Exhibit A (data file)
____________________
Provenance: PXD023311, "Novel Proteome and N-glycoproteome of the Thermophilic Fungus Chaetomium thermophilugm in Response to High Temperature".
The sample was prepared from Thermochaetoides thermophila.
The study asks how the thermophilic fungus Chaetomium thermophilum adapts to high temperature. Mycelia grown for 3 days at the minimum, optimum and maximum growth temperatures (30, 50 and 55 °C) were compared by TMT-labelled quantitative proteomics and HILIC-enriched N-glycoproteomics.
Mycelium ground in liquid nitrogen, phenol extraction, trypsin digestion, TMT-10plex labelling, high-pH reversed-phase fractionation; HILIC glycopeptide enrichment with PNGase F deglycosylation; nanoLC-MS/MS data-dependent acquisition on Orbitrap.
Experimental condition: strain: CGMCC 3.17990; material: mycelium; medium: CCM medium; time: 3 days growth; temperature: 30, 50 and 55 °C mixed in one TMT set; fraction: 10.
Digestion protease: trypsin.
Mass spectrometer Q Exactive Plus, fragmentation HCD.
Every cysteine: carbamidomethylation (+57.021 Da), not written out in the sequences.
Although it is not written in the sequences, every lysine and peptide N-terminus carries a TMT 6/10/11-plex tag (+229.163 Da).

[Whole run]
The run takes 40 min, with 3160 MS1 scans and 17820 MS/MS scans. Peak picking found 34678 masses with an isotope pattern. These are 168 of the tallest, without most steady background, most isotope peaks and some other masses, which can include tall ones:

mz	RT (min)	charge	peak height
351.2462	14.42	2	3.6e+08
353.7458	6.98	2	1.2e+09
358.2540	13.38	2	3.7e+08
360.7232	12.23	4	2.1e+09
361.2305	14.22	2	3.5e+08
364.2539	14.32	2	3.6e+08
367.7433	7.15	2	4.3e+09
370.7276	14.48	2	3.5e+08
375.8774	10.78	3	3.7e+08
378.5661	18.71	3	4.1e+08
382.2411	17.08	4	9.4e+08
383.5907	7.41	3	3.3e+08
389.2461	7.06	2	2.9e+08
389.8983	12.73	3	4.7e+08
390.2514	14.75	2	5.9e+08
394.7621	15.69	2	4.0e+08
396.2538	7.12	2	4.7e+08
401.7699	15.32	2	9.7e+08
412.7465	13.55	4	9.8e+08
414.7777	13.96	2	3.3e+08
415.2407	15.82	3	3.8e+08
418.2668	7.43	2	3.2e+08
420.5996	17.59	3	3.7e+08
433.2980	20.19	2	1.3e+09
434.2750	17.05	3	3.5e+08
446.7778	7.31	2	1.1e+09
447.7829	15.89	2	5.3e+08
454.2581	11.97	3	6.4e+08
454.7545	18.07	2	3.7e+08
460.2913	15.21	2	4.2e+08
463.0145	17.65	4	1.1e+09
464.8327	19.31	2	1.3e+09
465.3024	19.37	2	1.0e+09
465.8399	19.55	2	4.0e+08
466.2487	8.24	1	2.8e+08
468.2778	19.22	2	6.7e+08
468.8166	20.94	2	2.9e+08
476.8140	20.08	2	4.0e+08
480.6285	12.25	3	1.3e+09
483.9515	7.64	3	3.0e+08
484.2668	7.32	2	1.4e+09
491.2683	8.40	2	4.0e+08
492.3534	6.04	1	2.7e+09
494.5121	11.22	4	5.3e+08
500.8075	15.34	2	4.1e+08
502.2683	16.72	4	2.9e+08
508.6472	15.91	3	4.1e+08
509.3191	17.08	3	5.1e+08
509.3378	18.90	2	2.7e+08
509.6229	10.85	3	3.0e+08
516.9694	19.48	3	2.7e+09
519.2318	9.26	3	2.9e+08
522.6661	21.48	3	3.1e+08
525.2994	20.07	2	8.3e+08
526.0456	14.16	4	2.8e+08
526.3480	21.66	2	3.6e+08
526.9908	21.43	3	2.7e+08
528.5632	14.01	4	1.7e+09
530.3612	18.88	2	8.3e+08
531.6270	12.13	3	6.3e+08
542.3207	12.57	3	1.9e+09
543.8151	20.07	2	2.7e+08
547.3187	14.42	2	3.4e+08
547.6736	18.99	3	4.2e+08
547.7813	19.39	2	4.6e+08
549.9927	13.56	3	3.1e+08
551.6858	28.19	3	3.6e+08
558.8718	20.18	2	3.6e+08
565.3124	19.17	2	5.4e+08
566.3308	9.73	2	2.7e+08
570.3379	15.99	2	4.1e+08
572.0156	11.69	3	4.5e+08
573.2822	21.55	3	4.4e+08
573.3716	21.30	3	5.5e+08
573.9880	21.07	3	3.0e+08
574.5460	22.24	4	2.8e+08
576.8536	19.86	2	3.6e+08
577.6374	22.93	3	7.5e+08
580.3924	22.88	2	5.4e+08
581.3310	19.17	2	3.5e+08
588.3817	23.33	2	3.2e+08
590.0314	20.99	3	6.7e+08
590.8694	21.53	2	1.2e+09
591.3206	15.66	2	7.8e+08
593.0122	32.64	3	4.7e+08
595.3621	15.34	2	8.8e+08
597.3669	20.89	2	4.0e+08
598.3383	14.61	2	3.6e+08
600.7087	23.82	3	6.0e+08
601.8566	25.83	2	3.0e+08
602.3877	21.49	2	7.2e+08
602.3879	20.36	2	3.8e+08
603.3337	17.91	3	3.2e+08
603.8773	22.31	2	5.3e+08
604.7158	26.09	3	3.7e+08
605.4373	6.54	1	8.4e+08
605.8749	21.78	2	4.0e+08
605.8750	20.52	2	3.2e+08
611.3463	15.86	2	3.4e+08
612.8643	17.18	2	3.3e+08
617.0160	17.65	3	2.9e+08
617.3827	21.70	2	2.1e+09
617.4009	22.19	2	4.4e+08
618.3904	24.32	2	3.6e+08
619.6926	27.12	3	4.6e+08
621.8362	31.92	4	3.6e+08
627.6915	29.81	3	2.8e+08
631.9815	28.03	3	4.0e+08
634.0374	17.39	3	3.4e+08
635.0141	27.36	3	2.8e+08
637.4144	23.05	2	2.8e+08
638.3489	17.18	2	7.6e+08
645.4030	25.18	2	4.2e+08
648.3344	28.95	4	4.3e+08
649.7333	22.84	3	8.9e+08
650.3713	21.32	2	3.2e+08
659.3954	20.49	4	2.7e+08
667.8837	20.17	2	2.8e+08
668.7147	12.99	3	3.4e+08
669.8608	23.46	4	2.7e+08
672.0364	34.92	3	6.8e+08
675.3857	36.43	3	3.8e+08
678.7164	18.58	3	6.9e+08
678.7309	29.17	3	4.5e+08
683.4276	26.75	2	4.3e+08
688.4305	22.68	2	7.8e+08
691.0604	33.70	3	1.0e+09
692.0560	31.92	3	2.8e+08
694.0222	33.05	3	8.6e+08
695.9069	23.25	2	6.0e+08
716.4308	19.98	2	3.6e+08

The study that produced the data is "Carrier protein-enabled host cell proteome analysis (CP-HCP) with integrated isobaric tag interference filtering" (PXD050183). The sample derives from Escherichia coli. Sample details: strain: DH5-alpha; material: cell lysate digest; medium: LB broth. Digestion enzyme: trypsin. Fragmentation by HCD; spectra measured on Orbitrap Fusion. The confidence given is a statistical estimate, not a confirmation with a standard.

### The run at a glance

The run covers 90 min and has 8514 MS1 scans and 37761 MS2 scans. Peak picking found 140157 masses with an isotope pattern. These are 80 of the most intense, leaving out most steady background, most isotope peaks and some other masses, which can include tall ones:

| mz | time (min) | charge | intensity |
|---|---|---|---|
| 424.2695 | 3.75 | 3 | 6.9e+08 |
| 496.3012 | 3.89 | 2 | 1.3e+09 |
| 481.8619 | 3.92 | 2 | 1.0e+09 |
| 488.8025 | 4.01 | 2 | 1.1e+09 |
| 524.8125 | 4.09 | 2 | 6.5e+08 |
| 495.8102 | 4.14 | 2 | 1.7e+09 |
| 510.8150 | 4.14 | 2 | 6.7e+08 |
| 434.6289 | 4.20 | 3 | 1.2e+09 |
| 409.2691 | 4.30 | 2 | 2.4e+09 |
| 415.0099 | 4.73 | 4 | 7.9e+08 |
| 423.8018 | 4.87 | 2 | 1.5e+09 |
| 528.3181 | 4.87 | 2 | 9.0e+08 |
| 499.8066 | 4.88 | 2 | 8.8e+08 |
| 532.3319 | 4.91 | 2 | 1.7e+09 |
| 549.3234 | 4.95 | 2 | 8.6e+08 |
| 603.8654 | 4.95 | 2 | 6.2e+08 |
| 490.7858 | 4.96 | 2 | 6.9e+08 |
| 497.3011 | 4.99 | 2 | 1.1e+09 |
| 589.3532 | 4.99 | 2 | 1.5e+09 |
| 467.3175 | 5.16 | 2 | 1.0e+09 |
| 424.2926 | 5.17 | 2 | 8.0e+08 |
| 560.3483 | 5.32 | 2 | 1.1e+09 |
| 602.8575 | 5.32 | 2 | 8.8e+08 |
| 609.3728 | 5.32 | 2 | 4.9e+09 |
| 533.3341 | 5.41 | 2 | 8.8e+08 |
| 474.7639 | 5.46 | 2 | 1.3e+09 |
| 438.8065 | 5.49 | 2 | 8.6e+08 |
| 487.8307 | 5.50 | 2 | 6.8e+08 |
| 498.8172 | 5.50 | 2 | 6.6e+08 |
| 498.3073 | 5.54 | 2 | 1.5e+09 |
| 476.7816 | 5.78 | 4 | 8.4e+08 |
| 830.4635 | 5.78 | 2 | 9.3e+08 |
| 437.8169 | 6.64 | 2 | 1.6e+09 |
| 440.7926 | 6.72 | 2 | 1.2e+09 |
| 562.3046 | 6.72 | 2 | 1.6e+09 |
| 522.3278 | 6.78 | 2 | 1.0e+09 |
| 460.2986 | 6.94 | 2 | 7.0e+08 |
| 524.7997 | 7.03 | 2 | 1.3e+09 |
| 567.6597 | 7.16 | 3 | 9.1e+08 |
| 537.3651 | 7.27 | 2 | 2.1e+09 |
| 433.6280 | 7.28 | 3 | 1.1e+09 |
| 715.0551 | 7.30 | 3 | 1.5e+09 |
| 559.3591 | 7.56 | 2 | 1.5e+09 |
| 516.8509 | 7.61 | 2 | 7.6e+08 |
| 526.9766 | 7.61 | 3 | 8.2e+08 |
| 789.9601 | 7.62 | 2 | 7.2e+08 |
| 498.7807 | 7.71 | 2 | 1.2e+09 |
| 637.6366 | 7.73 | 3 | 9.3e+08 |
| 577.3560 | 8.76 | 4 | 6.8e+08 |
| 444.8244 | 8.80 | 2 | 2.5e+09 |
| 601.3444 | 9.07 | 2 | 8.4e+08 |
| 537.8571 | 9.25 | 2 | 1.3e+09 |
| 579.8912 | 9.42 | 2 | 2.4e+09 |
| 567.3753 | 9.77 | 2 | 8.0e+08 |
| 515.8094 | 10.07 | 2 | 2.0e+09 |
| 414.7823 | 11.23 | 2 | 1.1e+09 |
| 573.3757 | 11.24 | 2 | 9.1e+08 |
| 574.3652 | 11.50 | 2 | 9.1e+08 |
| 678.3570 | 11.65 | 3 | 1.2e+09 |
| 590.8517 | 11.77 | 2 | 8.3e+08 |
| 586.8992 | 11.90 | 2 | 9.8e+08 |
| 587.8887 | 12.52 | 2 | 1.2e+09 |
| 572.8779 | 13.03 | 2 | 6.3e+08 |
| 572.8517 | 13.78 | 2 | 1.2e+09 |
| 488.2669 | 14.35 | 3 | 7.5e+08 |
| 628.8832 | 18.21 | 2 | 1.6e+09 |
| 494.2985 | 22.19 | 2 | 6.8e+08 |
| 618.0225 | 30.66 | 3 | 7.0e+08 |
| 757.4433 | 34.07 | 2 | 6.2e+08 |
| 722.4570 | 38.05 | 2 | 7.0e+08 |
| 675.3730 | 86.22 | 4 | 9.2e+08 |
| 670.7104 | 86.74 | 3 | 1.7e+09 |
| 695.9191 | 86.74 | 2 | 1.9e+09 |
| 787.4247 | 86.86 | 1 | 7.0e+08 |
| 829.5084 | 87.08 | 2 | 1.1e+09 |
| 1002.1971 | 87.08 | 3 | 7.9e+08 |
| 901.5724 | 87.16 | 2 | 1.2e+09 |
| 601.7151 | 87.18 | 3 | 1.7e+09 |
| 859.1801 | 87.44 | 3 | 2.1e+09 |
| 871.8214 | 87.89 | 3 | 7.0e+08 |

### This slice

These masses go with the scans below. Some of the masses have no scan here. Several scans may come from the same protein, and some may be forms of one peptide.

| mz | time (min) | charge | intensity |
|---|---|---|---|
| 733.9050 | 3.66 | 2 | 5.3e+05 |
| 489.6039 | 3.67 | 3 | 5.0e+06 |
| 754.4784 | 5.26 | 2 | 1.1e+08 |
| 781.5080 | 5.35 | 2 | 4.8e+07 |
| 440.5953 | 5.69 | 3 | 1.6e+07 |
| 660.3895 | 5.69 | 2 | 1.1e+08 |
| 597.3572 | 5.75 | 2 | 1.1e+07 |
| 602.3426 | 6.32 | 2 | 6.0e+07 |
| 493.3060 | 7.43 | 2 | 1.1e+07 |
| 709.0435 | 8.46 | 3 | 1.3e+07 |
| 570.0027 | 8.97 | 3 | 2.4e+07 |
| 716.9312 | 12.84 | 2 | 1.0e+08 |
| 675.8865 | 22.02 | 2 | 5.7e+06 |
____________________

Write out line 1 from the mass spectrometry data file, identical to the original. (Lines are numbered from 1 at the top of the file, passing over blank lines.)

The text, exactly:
Provenance: PXD023311, "Novel Proteome and N-glycoproteome of the Thermophilic Fungus Chaetomium thermophilugm in Response to High Temperature".